Blood and bandages: Non-fiction narratives in two Melbourne buildings

Although examples of fictional narratives in architecture remain rare, documentary narratives are thriving. Let’s look at two examples in the medical field.

The first example is the Australian Nursing and Midwifery Federation office by Crone Architects. According to an article in The Age by Stephen Crafti (1/2/2020), the white perforated steel used in the interior connotes cleanliness and represents the gauze bandages used in the treatment of injuries.

The second is the Peter McCallum Cancer Centre by MCR Architects. The building’s forms and finishes are the consequence of a non-fiction narrative springing from the purpose of the hospital. The architects have examined the aesthetics of the organs, veins, arteries, ligaments, fat and muscle tissue revealed once the patients skin is penetrated. This metaphor is fundamental to the organisation of the building, and shapes the interior and exterior.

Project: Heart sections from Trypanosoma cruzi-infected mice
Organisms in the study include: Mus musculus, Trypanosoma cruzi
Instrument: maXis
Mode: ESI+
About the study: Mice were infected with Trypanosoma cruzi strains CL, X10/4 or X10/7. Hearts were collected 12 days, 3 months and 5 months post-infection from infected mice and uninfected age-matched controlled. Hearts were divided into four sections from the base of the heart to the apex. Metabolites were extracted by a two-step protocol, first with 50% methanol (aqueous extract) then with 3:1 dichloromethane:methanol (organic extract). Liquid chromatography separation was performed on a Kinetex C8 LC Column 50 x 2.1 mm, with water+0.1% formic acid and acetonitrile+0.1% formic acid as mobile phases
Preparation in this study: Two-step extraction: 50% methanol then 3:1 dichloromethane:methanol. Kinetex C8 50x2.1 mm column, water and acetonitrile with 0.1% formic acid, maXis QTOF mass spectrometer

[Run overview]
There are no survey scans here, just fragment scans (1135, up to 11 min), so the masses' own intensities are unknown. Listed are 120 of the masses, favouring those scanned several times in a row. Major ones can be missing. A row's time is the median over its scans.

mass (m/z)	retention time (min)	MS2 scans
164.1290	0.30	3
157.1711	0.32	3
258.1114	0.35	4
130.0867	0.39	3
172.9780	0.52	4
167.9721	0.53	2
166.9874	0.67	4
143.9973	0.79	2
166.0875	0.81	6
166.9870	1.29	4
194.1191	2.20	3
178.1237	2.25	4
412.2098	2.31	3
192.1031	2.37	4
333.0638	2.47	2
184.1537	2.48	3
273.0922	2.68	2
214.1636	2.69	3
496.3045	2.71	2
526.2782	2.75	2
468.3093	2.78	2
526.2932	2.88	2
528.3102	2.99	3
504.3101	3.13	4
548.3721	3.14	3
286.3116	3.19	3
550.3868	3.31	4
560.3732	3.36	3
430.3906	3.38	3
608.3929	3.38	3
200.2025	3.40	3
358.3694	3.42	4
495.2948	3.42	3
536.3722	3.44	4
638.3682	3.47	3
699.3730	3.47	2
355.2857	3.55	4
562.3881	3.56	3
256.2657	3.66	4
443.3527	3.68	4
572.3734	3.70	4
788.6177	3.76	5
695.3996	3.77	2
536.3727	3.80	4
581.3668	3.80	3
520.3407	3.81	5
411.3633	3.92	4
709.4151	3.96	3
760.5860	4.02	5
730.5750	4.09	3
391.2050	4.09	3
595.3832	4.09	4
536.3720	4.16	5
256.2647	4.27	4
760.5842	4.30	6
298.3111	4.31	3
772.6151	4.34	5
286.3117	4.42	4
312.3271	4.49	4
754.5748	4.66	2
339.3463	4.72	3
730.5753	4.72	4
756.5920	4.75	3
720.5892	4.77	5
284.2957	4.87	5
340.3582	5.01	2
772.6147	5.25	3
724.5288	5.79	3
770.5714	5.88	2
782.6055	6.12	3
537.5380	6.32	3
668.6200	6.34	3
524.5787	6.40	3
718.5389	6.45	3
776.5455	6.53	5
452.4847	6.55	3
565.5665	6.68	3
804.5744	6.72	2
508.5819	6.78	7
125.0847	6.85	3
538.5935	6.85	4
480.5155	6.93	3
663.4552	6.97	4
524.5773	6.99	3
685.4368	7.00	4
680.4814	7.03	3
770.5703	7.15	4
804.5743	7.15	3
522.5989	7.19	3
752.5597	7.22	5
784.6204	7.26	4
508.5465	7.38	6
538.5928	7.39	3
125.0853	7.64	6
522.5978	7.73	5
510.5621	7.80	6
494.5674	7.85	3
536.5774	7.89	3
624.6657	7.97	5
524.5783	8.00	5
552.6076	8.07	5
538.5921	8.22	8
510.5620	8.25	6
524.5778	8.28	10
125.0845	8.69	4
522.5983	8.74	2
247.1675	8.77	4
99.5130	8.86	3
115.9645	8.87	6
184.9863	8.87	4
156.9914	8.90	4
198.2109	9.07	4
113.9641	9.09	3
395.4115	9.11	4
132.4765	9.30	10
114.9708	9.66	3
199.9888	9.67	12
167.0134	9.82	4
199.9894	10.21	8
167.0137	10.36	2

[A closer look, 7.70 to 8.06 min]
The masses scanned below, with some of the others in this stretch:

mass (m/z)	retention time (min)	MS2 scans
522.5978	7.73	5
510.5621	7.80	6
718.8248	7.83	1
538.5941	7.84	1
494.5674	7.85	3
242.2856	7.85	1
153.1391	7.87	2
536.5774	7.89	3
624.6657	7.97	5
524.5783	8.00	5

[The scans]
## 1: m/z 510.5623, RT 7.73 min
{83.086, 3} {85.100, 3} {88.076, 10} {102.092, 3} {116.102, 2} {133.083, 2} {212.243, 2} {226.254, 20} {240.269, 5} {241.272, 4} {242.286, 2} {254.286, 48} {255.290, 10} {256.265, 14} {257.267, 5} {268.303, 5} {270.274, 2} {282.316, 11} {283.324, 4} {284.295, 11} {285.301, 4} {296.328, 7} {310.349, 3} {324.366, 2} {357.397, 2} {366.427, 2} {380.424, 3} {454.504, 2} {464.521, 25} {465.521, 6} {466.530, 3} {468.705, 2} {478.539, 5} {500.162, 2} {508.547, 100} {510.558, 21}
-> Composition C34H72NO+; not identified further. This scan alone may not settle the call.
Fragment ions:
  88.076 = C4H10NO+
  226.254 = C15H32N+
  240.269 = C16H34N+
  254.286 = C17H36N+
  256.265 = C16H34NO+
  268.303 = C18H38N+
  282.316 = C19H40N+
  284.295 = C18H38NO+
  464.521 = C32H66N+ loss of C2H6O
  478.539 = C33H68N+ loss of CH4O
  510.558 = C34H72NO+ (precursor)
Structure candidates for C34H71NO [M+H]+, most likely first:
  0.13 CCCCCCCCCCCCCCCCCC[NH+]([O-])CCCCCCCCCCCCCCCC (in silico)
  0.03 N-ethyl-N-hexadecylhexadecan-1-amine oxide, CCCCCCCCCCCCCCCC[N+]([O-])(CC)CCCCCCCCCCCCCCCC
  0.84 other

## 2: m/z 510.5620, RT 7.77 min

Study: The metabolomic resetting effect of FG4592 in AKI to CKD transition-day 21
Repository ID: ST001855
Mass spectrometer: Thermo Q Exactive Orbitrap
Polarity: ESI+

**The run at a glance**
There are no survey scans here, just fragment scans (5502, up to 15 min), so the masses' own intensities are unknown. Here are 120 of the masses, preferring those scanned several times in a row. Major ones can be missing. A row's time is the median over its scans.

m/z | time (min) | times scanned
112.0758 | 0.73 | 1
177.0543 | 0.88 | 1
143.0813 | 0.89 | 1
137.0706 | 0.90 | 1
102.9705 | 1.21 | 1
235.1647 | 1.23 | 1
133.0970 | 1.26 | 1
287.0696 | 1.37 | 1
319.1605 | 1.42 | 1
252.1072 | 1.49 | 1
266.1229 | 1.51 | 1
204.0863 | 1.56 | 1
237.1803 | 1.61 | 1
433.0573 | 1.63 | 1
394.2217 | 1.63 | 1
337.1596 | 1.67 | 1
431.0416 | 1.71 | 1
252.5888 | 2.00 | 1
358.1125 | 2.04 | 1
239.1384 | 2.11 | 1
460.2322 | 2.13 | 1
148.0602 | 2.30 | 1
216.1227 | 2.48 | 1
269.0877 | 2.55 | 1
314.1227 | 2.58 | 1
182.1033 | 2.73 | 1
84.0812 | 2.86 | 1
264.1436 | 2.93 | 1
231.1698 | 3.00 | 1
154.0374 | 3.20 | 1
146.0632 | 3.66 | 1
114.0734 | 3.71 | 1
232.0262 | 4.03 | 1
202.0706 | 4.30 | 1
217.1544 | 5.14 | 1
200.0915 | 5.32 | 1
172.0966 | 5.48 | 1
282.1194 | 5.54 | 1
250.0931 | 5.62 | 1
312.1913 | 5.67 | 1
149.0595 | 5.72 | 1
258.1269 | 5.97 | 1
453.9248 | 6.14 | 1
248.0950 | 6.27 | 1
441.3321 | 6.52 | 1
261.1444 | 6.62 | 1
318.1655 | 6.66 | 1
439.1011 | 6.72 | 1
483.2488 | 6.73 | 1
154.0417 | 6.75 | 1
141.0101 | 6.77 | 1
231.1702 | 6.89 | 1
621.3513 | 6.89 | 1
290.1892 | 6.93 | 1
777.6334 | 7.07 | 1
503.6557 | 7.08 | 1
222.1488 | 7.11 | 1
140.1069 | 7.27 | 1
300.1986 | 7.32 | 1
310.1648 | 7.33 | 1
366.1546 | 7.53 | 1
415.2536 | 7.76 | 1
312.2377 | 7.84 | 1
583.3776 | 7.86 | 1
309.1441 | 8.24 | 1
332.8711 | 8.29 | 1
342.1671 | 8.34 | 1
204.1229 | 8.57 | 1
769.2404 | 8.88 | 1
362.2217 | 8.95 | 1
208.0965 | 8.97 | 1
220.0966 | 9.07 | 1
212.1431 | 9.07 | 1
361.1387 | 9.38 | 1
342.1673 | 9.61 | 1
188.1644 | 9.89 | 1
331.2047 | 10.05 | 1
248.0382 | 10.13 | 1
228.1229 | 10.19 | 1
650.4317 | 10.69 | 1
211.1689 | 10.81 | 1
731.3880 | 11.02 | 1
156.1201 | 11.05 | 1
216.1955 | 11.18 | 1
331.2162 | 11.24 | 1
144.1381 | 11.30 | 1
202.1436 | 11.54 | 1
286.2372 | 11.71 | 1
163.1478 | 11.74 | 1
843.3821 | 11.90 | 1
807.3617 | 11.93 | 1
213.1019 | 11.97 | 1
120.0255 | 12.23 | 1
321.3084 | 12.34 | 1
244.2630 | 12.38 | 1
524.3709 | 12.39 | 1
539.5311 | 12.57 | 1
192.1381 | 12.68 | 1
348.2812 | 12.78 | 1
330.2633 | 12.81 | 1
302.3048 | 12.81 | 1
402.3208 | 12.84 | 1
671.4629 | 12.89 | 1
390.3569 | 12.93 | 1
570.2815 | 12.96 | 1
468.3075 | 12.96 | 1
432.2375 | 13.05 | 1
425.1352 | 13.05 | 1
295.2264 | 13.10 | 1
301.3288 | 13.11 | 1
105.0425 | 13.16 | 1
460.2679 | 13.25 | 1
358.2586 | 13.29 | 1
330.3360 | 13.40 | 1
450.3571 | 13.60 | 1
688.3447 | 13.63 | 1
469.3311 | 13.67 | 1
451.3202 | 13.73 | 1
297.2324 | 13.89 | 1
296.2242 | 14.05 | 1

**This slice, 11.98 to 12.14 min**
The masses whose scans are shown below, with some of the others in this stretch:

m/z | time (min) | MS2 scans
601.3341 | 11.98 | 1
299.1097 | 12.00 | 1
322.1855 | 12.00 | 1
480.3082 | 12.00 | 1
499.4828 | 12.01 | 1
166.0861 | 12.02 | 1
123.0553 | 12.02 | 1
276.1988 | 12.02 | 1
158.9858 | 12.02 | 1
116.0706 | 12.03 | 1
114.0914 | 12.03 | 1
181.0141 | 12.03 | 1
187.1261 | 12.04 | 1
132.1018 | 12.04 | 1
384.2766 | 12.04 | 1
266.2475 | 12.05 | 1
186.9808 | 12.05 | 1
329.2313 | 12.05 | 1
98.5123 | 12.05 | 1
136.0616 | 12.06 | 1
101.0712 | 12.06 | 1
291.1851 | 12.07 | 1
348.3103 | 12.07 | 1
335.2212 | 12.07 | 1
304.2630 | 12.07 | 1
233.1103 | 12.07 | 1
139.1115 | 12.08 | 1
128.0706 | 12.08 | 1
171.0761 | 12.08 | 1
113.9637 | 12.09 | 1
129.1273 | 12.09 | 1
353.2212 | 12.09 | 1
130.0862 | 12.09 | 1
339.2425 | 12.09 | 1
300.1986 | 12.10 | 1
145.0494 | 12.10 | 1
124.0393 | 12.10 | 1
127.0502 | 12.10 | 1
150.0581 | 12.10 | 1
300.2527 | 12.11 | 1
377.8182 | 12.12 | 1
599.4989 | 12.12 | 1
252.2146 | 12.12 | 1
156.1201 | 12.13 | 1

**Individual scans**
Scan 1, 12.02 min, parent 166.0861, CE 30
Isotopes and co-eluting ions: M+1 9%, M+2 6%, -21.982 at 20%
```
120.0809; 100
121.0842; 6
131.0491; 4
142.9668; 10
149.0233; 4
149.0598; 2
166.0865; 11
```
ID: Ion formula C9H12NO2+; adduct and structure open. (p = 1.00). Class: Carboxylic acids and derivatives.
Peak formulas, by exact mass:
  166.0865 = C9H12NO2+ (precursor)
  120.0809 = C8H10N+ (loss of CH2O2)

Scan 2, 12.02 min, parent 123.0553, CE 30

About Fiction Architecture
I am an architect born in 1953 and practising in Melbourne as a partner in Simon and Freda Thornton Architects. I established this blog to develop a theoretical basis for a type of architecture which I call 'fiction architecture', based on imitation, pretence, trickery and playful deception, as an alternative to most 'non-fiction' architecture which may be categorized as clear, honest, sincere and didactic.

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